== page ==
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Online home of Jeremy Scheff


The double Dunning-Kruger effect

Wikipedia defines the Dunning-Kruger effect as:

a cognitive bias in which people of low ability have illusory superiority and mistakenly assess their cognitive ability as greater than it is

Look it up on Google Images and you'll find various summary images, like these:

The basic idea is that incompetent people so irrationally overinflate their abilities that they think they are just as good or even better than experts.

And some of these figures are quite condescending. "Mt. Stupid", haha, imagine all the stupid people who are so stupid they don't even realize they are on Mt. Stupid! Those people must be really stupid, right?

But before being too condescending, we should take a look at the evidence behind the Dunning-Kruger effect. In the original paper as well as follow-up publications, the data looks like this:

That's Figure 1 from the original Dunning-Kruger paper, and others are similar.

It's quite a bit different than the sylized results from Google Images, isn't it?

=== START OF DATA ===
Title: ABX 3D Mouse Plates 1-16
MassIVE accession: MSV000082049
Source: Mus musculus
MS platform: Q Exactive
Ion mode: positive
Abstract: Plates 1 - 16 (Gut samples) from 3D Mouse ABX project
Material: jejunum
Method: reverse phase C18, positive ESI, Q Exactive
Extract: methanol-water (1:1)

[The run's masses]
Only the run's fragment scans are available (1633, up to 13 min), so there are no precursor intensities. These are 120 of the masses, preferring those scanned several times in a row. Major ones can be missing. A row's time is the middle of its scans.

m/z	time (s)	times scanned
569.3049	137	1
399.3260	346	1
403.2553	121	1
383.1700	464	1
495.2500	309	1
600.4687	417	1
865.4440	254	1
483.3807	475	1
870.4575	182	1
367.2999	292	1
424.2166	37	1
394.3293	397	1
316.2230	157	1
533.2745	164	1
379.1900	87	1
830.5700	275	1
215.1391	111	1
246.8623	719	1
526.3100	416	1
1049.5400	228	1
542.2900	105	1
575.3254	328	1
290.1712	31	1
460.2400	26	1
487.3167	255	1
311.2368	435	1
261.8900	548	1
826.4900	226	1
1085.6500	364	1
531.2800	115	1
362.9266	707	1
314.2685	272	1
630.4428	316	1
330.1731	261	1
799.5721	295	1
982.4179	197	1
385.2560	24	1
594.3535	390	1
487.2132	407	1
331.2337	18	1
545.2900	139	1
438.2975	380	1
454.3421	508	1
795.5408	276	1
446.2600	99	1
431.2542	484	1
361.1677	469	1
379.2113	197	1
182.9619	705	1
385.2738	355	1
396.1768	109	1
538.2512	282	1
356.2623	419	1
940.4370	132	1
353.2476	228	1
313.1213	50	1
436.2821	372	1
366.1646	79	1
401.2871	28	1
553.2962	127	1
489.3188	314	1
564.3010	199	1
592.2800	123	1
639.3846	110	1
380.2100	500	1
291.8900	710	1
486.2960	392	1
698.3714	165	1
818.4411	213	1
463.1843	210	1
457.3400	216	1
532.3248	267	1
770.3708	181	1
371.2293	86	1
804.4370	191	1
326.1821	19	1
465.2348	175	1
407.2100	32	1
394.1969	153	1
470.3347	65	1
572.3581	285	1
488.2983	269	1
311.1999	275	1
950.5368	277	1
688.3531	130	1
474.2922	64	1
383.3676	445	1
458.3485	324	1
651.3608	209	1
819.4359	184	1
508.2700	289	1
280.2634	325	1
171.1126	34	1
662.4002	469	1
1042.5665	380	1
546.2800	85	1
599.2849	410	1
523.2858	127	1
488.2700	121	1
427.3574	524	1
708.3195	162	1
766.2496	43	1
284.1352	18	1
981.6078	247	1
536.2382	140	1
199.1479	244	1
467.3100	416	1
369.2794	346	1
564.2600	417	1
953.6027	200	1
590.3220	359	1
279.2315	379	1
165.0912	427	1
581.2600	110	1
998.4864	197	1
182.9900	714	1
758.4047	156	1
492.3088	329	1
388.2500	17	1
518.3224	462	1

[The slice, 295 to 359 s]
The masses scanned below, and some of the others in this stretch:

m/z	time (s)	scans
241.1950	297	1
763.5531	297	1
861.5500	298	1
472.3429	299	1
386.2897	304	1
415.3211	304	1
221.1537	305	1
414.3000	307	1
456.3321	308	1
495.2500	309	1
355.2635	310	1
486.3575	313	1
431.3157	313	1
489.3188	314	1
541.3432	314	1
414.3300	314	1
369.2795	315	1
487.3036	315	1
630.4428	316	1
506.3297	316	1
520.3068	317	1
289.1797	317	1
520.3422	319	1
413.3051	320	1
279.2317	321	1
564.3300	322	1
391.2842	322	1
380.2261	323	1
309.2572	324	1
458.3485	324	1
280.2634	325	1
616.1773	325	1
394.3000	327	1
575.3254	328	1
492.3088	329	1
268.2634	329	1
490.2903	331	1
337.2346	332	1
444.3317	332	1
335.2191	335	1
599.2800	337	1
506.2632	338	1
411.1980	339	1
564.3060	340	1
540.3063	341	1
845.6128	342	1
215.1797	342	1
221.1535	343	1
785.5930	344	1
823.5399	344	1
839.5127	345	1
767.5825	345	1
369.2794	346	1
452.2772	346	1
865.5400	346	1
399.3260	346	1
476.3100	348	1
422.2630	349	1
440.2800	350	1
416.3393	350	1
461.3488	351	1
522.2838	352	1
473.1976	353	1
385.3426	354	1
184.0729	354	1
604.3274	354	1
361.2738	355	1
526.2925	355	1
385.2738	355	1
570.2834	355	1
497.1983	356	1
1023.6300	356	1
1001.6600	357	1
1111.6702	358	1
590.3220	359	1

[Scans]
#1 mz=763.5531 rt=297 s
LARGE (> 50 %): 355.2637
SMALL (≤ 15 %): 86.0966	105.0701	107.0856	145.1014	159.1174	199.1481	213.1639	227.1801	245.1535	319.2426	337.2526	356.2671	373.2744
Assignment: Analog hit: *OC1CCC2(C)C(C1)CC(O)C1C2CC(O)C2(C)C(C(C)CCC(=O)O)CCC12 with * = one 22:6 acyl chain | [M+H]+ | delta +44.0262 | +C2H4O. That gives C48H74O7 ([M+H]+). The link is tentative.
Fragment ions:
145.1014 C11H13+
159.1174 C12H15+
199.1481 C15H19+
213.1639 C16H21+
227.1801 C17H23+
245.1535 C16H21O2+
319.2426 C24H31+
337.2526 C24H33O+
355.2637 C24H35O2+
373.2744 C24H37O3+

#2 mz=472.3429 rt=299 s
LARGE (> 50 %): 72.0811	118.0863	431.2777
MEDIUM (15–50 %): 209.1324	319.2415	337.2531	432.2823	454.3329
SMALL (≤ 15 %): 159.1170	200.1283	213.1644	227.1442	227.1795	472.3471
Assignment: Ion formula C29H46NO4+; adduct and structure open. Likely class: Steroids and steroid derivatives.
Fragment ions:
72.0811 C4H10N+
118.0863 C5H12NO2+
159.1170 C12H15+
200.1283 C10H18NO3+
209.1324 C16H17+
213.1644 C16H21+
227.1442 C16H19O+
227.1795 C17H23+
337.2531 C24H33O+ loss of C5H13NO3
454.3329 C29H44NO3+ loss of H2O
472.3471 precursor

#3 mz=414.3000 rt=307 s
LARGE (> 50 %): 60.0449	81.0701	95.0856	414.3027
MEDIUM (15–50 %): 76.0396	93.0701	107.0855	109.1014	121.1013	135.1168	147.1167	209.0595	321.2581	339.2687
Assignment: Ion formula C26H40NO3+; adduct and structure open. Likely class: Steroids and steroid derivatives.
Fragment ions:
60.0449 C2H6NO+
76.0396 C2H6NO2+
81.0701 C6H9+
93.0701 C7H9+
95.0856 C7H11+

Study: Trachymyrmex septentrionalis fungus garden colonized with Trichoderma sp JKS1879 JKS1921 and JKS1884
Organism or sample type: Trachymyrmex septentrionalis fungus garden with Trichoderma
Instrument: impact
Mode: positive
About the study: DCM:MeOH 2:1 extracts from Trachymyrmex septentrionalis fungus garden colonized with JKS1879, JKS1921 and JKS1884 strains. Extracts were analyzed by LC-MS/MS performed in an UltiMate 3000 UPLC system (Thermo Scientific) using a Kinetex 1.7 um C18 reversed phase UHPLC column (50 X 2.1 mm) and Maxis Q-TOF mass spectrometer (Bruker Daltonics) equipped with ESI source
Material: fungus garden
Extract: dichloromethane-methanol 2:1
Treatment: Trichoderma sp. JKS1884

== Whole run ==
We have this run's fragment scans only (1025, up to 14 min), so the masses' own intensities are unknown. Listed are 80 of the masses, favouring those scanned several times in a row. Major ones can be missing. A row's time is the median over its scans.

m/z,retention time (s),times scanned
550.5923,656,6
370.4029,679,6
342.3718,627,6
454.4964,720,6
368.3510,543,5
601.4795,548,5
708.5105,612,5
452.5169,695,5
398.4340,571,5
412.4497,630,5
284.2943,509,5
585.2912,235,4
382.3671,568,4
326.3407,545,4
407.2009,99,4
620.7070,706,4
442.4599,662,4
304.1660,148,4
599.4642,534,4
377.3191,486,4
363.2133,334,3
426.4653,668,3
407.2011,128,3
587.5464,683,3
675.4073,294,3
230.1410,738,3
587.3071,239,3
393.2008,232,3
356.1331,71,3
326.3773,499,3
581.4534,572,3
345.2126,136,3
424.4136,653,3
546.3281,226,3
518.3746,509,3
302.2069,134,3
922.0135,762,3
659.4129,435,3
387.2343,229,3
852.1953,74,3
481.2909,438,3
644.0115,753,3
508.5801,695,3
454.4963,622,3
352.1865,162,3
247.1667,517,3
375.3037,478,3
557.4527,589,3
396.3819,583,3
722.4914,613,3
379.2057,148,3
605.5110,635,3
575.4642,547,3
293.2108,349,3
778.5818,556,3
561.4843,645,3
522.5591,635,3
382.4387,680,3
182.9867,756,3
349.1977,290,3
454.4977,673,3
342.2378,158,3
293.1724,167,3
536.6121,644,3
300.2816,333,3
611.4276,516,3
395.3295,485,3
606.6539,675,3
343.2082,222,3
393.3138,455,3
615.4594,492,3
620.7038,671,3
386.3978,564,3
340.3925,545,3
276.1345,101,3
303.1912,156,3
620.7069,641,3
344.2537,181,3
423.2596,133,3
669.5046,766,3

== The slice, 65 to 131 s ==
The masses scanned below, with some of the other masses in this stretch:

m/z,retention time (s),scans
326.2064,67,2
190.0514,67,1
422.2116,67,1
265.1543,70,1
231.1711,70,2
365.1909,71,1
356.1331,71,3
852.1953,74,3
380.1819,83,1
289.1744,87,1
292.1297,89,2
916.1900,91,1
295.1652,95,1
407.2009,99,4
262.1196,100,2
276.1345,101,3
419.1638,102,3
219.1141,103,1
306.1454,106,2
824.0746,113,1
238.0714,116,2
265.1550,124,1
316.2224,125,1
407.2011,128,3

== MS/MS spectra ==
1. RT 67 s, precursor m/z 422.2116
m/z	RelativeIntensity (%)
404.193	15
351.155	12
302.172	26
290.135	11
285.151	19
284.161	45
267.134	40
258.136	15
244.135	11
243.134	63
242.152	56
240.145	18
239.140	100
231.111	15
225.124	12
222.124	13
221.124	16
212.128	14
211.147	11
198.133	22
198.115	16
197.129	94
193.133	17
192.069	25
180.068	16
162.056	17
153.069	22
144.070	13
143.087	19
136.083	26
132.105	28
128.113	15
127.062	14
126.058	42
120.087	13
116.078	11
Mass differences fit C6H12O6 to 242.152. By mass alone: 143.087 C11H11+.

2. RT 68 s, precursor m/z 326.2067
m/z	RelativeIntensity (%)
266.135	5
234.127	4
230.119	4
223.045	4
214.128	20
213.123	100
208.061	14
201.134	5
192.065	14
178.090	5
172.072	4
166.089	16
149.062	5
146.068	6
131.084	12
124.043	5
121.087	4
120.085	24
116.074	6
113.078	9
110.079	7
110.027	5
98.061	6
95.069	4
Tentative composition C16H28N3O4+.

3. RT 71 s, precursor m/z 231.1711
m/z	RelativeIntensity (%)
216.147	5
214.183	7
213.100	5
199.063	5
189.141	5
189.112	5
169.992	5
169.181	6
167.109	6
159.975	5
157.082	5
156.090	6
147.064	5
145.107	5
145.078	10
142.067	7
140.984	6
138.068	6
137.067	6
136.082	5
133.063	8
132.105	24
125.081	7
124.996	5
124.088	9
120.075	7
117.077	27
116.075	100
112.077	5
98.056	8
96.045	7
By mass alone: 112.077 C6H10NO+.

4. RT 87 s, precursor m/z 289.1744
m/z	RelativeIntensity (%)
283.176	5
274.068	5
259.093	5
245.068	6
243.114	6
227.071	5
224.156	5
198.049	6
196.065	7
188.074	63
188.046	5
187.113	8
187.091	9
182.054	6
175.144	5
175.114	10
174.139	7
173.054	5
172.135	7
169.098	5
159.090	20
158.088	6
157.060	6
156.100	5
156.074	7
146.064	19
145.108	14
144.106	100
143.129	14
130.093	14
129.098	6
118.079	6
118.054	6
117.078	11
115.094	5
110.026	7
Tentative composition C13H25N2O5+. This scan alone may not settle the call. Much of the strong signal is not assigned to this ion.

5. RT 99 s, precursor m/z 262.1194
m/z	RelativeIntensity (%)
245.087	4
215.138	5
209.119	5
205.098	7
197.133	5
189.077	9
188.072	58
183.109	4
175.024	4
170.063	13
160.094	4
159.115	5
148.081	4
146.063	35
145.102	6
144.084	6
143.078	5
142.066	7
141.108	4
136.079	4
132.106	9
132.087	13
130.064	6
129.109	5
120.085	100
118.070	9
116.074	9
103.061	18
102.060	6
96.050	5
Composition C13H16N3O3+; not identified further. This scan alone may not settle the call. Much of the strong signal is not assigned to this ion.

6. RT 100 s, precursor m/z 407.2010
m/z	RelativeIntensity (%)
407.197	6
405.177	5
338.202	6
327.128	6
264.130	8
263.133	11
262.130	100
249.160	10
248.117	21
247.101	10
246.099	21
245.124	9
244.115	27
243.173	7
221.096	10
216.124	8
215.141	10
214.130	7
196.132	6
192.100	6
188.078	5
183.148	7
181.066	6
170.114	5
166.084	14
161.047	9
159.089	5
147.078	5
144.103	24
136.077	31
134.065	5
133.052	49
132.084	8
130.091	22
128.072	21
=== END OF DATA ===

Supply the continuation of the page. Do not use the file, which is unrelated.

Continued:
Most notably, Mt. Stupid is gone. People with low skill do overestimate their abilities, but not to the point where they exceed high skill people, and there is no dropoff in confidence as ability increases.

Additionally, the Wikipiedia article also includes discussion of a skeptical viewpoint which suggests that even the original Dunning-Kruger result may largely be a mathematical artifact rather than a genuine effect.

This is all quite hilarious, because from what I've seen, the main reason the Dunning-Kruger effect is referenced is to say something like "look at all those idiots who are too stupid to realize they are on Mt. Stupid". When in reality Mt. Stupid doesn't exist. Oh, the beautiful irony.

I hope I'm not making some elementary mistake here, but if I am, please write a blog post about how doubly ironic that is.

References

Kruger, Justin; Dunning, David (1999). "Unskilled and Unaware of It: How Difficulties in Recognizing One's Own Incompetence Lead to Inflated Self-Assessments". Journal of Personality and Social Psychology. 77(6): 1121-1134. doi:10.1037/0022-3514.77.6.1121

Burson, Katherine A.; Larrick, Richard P.; Klayman, Joshua (2006). "Skilled or unskilled, but still unaware of it: How perceptions of difficulty drive miscalibration in relative comparisons". Journal of Personality and Social Psychology. 90(1): 60-77. doi:10.1037/0022-3514.90.1.60

Nuhfer, Edward; Cogan, Christopher; Fleischer, Steven; Gaze, Eric; Wirth, Karl (2016). "Random Number Simulations Reveal How Random Noise Affects the Measurements and Graphical Portrayals of Self-Assessed Competency". Numeracy. 9(1). doi:10.5038/1936-4660.9.1.4